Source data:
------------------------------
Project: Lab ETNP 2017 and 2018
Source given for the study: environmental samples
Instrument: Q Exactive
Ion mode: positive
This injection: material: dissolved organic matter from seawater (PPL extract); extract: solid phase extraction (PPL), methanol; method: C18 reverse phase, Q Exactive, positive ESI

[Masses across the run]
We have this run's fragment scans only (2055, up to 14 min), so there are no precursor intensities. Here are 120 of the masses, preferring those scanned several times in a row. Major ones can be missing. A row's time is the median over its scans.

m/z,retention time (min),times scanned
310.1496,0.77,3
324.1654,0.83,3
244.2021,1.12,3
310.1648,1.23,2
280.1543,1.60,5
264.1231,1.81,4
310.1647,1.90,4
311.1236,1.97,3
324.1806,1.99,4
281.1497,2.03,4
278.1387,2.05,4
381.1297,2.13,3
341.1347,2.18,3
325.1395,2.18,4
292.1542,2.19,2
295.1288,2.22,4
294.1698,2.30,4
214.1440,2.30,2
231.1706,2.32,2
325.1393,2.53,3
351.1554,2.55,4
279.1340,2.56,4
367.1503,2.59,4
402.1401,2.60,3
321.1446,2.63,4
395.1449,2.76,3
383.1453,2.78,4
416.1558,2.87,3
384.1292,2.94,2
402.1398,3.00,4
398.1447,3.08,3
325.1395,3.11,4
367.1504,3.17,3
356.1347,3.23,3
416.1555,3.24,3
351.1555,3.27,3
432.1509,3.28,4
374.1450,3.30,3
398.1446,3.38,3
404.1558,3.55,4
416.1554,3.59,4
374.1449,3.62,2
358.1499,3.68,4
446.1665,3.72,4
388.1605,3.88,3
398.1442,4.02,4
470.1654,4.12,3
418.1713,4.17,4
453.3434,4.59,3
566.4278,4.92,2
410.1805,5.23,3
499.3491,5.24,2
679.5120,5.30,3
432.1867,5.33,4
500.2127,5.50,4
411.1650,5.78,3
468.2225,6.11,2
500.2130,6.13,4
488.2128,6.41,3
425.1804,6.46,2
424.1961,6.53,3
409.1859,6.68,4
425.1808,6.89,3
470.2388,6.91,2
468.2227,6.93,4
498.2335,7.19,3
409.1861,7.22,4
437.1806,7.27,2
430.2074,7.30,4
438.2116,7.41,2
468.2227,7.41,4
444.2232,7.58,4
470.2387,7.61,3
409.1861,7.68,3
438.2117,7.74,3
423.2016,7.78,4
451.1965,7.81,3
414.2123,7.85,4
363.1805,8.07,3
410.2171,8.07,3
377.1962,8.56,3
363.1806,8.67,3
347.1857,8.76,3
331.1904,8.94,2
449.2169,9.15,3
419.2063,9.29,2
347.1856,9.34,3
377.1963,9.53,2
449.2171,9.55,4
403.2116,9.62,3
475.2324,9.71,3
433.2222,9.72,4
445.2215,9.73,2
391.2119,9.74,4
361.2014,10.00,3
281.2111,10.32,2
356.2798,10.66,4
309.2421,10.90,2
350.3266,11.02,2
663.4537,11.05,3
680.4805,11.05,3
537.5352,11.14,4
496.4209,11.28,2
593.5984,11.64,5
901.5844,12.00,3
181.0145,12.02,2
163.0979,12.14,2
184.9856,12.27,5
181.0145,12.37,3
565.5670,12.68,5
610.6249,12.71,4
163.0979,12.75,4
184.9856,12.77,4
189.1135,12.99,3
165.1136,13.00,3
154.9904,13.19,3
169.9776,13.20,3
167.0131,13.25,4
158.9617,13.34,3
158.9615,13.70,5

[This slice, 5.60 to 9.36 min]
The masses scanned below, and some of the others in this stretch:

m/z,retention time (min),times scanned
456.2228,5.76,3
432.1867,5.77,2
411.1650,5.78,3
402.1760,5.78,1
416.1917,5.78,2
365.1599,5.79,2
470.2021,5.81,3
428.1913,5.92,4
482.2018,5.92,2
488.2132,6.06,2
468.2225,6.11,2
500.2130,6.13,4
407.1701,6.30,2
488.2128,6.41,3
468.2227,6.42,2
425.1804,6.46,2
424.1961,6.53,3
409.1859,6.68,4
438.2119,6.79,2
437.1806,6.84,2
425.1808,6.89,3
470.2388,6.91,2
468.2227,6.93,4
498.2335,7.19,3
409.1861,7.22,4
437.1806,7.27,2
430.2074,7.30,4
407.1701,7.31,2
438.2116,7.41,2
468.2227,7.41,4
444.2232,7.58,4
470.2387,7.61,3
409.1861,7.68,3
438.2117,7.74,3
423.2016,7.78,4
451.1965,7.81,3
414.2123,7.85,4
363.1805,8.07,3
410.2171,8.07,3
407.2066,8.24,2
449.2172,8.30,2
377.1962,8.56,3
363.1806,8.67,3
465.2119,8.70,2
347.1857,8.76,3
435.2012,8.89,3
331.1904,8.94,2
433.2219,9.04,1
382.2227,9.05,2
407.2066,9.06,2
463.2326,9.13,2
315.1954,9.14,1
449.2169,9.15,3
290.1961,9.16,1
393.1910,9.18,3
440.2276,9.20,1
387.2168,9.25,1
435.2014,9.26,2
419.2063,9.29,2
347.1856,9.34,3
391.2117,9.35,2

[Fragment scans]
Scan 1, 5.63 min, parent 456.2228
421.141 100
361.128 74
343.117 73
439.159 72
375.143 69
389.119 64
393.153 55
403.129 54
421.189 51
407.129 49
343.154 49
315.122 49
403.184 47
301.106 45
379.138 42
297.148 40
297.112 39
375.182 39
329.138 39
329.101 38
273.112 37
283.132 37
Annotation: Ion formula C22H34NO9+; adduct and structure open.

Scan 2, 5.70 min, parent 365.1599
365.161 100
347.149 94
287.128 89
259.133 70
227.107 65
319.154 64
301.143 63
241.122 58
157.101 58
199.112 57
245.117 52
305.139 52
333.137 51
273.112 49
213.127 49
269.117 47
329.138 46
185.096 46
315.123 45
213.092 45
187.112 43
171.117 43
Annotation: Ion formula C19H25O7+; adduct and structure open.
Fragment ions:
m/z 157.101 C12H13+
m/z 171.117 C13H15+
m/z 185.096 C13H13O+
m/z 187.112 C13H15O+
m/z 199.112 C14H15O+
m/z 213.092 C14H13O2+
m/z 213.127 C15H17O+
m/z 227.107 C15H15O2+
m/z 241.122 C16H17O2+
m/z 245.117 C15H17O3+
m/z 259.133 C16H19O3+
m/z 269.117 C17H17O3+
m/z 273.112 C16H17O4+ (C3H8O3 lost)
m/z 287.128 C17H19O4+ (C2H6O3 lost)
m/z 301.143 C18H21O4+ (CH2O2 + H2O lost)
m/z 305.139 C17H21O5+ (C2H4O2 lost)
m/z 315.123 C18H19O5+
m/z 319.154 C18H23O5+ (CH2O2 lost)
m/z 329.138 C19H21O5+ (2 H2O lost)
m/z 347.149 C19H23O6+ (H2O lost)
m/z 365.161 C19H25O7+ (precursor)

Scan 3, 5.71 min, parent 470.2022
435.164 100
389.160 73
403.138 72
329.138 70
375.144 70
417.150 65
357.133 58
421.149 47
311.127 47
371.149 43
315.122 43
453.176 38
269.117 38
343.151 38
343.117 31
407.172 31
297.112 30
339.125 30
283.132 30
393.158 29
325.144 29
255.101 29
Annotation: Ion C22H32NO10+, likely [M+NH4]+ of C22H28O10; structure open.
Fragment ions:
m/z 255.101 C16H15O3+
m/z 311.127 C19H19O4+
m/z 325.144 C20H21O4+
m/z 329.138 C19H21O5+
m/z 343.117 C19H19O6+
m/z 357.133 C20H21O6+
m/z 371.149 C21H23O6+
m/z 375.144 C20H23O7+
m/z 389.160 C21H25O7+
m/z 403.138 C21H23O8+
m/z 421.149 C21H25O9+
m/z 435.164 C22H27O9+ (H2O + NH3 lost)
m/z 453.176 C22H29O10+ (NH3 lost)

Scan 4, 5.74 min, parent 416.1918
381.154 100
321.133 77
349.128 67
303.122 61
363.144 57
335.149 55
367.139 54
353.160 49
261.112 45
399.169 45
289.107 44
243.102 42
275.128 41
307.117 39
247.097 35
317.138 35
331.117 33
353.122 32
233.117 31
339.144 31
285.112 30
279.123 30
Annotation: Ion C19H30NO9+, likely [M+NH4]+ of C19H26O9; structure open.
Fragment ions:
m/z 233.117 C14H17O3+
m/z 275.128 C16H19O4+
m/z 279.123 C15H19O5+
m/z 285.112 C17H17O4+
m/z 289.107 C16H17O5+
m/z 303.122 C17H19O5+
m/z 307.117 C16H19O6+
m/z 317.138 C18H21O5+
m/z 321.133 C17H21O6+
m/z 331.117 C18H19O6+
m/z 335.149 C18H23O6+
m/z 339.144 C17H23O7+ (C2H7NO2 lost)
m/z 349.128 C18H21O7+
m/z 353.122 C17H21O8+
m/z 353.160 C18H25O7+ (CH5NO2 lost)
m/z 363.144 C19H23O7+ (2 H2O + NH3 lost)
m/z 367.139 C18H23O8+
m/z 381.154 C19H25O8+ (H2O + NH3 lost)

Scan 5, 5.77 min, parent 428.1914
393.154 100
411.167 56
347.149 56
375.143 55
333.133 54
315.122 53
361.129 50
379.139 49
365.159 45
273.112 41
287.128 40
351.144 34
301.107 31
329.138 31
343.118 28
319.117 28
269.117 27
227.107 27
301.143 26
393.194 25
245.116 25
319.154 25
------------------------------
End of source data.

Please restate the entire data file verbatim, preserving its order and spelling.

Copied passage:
Project: Lab ETNP 2017 and 2018
Source given for the study: environmental samples
Instrument: Q Exactive
Ion mode: positive
This injection: material: dissolved organic matter from seawater (PPL extract); extract: solid phase extraction (PPL), methanol; method: C18 reverse phase, Q Exactive, positive ESI

[Masses across the run]
We have this run's fragment scans only (2055, up to 14 min), so there are no precursor intensities. Here are 120 of the masses, preferring those scanned several times in a row. Major ones can be missing. A row's time is the median over its scans.

m/z,retention time (min),times scanned
310.1496,0.77,3
324.1654,0.83,3
244.2021,1.12,3
310.1648,1.23,2
280.1543,1.60,5
264.1231,1.81,4
310.1647,1.90,4
311.1236,1.97,3
324.1806,1.99,4
281.1497,2.03,4
278.1387,2.05,4
381.1297,2.13,3
341.1347,2.18,3
325.1395,2.18,4
292.1542,2.19,2
295.1288,2.22,4
294.1698,2.30,4
214.1440,2.30,2
231.1706,2.32,2
325.1393,2.53,3
351.1554,2.55,4
279.1340,2.56,4
367.1503,2.59,4
402.1401,2.60,3
321.1446,2.63,4
395.1449,2.76,3
383.1453,2.78,4
416.1558,2.87,3
384.1292,2.94,2
402.1398,3.00,4
398.1447,3.08,3
325.1395,3.11,4
367.1504,3.17,3
356.1347,3.23,3
416.1555,3.24,3
351.1555,3.27,3
432.1509,3.28,4
374.1450,3.30,3
398.1446,3.38,3
404.1558,3.55,4
416.1554,3.59,4
374.1449,3.62,2
358.1499,3.68,4
446.1665,3.72,4
388.1605,3.88,3
398.1442,4.02,4
470.1654,4.12,3
418.1713,4.17,4
453.3434,4.59,3
566.4278,4.92,2
410.1805,5.23,3
499.3491,5.24,2
679.5120,5.30,3
432.1867,5.33,4
500.2127,5.50,4
411.1650,5.78,3
468.2225,6.11,2
500.2130,6.13,4
488.2128,6.41,3
425.1804,6.46,2
424.1961,6.53,3
409.1859,6.68,4
425.1808,6.89,3
470.2388,6.91,2
468.2227,6.93,4
498.2335,7.19,3
409.1861,7.22,4
437.1806,7.27,2
430.2074,7.30,4
438.2116,7.41,2
468.2227,7.41,4
444.2232,7.58,4
470.2387,7.61,3
409.1861,7.68,3
438.2117,7.74,3
423.2016,7.78,4
451.1965,7.81,3
414.2123,7.85,4
363.1805,8.07,3
410.2171,8.07,3
377.1962,8.56,3
363.1806,8.67,3
347.1857,8.76,3
331.1904,8.94,2
449.2169,9.15,3
419.2063,9.29,2
347.1856,9.34,3
377.1963,9.53,2
449.2171,9.55,4
403.2116,9.62,3
475.2324,9.71,3
433.2222,9.72,4
445.2215,9.73,2
391.2119,9.74,4
361.2014,10.00,3
281.2111,10.32,2
356.2798,10.66,4
309.2421,10.90,2
350.3266,11.02,2
663.4537,11.05,3
680.4805,11.05,3
537.5352,11.14,4
496.4209,11.28,2
593.5984,11.64,5
901.5844,12.00,3
181.0145,12.02,2
163.0979,12.14,2
184.9856,12.27,5
181.0145,12.37,3
565.5670,12.68,5
610.6249,12.71,4
163.0979,12.75,4
184.9856,12.77,4
189.1135,12.99,3
165.1136,13.00,3
154.9904,13.19,3
169.9776,13.20,3
167.0131,13.25,4
158.9617,13.34,3
158.9615,13.70,5

[This slice, 5.60 to 9.36 min]
The masses scanned below, and some of the others in this stretch:

m/z,retention time (min),times scanned
456.2228,5.76,3
432.1867,5.77,2
411.1650,5.78,3
402.1760,5.78,1
416.1917,5.78,2
365.1599,5.79,2
470.2021,5.81,3
428.1913,5.92,4
482.2018,5.92,2
488.2132,6.06,2
468.2225,6.11,2
500.2130,6.13,4
407.1701,6.30,2
488.2128,6.41,3
468.2227,6.42,2
425.1804,6.46,2
424.1961,6.53,3
409.1859,6.68,4
438.2119,6.79,2
437.1806,6.84,2
425.1808,6.89,3
470.2388,6.91,2
468.2227,6.93,4
498.2335,7.19,3
409.1861,7.22,4
437.1806,7.27,2
430.2074,7.30,4
407.1701,7.31,2
438.2116,7.41,2
468.2227,7.41,4
444.2232,7.58,4
470.2387,7.61,3
409.1861,7.68,3
438.2117,7.74,3
423.2016,7.78,4
451.1965,7.81,3
414.2123,7.85,4
363.1805,8.07,3
410.2171,8.07,3
407.2066,8.24,2
449.2172,8.30,2
377.1962,8.56,3
363.1806,8.67,3
465.2119,8.70,2
347.1857,8.76,3
435.2012,8.89,3
331.1904,8.94,2
433.2219,9.04,1
382.2227,9.05,2
407.2066,9.06,2
463.2326,9.13,2
315.1954,9.14,1
449.2169,9.15,3
290.1961,9.16,1
393.1910,9.18,3
440.2276,9.20,1
387.2168,9.25,1
435.2014,9.26,2
419.2063,9.29,2
347.1856,9.34,3
391.2117,9.35,2

[Fragment scans]
Scan 1, 5.63 min, parent 456.2228
421.141 100
361.128 74
343.117 73
439.159 72
375.143 69
389.119 64
393.153 55
403.129 54
421.189 51
407.129 49
343.154 49
315.122 49
403.184 47
301.106 45
379.138 42
297.148 40
297.112 39
375.182 39
329.138 39
329.101 38
273.112 37
283.132 37
Annotation: Ion formula C22H34NO9+; adduct and structure open.

Scan 2, 5.70 min, parent 365.1599
365.161 100
347.149 94
287.128 89
259.133 70
227.107 65
319.154 64
301.143 63
241.122 58
157.101 58
199.112 57
245.117 52
305.139 52
333.137 51
273.112 49
213.127 49
269.117 47
329.138 46
185.096 46
315.123 45
213.092 45
187.112 43
171.117 43
Annotation: Ion formula C19H25O7+; adduct and structure open.
Fragment ions:
m/z 157.101 C12H13+
m/z 171.117 C13H15+
m/z 185.096 C13H13O+
m/z 187.112 C13H15O+
m/z 199.112 C14H15O+
m/z 213.092 C14H13O2+
m/z 213.127 C15H17O+
m/z 227.107 C15H15O2+
m/z 241.122 C16H17O2+
m/z 245.117 C15H17O3+
m/z 259.133 C16H19O3+
m/z 269.117 C17H17O3+
m/z 273.112 C16H17O4+ (C3H8O3 lost)
m/z 287.128 C17H19O4+ (C2H6O3 lost)
m/z 301.143 C18H21O4+ (CH2O2 + H2O lost)
m/z 305.139 C17H21O5+ (C2H4O2 lost)
m/z 315.123 C18H19O5+
m/z 319.154 C18H23O5+ (CH2O2 lost)
m/z 329.138 C19H21O5+ (2 H2O lost)
m/z 347.149 C19H23O6+ (H2O lost)
m/z 365.161 C19H25O7+ (precursor)

Scan 3, 5.71 min, parent 470.2022
435.164 100
389.160 73
403.138 72
329.138 70
375.144 70
417.150 65
357.133 58
421.149 47
311.127 47
371.149 43
315.122 43
453.176 38
269.117 38
343.151 38
343.117 31
407.172 31
297.112 30
339.125 30
283.132 30
393.158 29
325.144 29
255.101 29
Annotation: Ion C22H32NO10+, likely [M+NH4]+ of C22H28O10; structure open.
Fragment ions:
m/z 255.101 C16H15O3+
m/z 311.127 C19H19O4+
m/z 325.144 C20H21O4+
m/z 329.138 C19H21O5+
m/z 343.117 C19H19O6+
m/z 357.133 C20H21O6+
m/z 371.149 C21H23O6+
m/z 375.144 C20H23O7+
m/z 389.160 C21H25O7+
m/z 403.138 C21H23O8+
m/z 421.149 C21H25O9+
m/z 435.164 C22H27O9+ (H2O + NH3 lost)
m/z 453.176 C22H29O10+ (NH3 lost)

Scan 4, 5.74 min, parent 416.1918
381.154 100
321.133 77
349.128 67
303.122 61
363.144 57
335.149 55
367.139 54
353.160 49
261.112 45
399.169 45
289.107 44
243.102 42
275.128 41
307.117 39
247.097 35
317.138 35
331.117 33
353.122 32
233.117 31
339.144 31
285.112 30
279.123 30
Annotation: Ion C19H30NO9+, likely [M+NH4]+ of C19H26O9; structure open.
Fragment ions:
m/z 233.117 C14H17O3+
m/z 275.128 C16H19O4+
m/z 279.123 C15H19O5+
m/z 285.112 C17H17O4+
m/z 289.107 C16H17O5+
m/z 303.122 C17H19O5+
m/z 307.117 C16H19O6+
m/z 317.138 C18H21O5+
m/z 321.133 C17H21O6+
m/z 331.117 C18H19O6+
m/z 335.149 C18H23O6+
m/z 339.144 C17H23O7+ (C2H7NO2 lost)
m/z 349.128 C18H21O7+
m/z 353.122 C17H21O8+
m/z 353.160 C18H25O7+ (CH5NO2 lost)
m/z 363.144 C19H23O7+ (2 H2O + NH3 lost)
m/z 367.139 C18H23O8+
m/z 381.154 C19H25O8+ (H2O + NH3 lost)

Scan 5, 5.77 min, parent 428.1914
393.154 100
411.167 56
347.149 56
375.143 55
333.133 54
315.122 53
361.129 50
379.139 49
365.159 45
273.112 41
287.128 40
351.144 34
301.107 31
329.138 31
343.118 28
319.117 28
269.117 27
227.107 27
301.143 26
393.194 25
245.116 25
319.154 25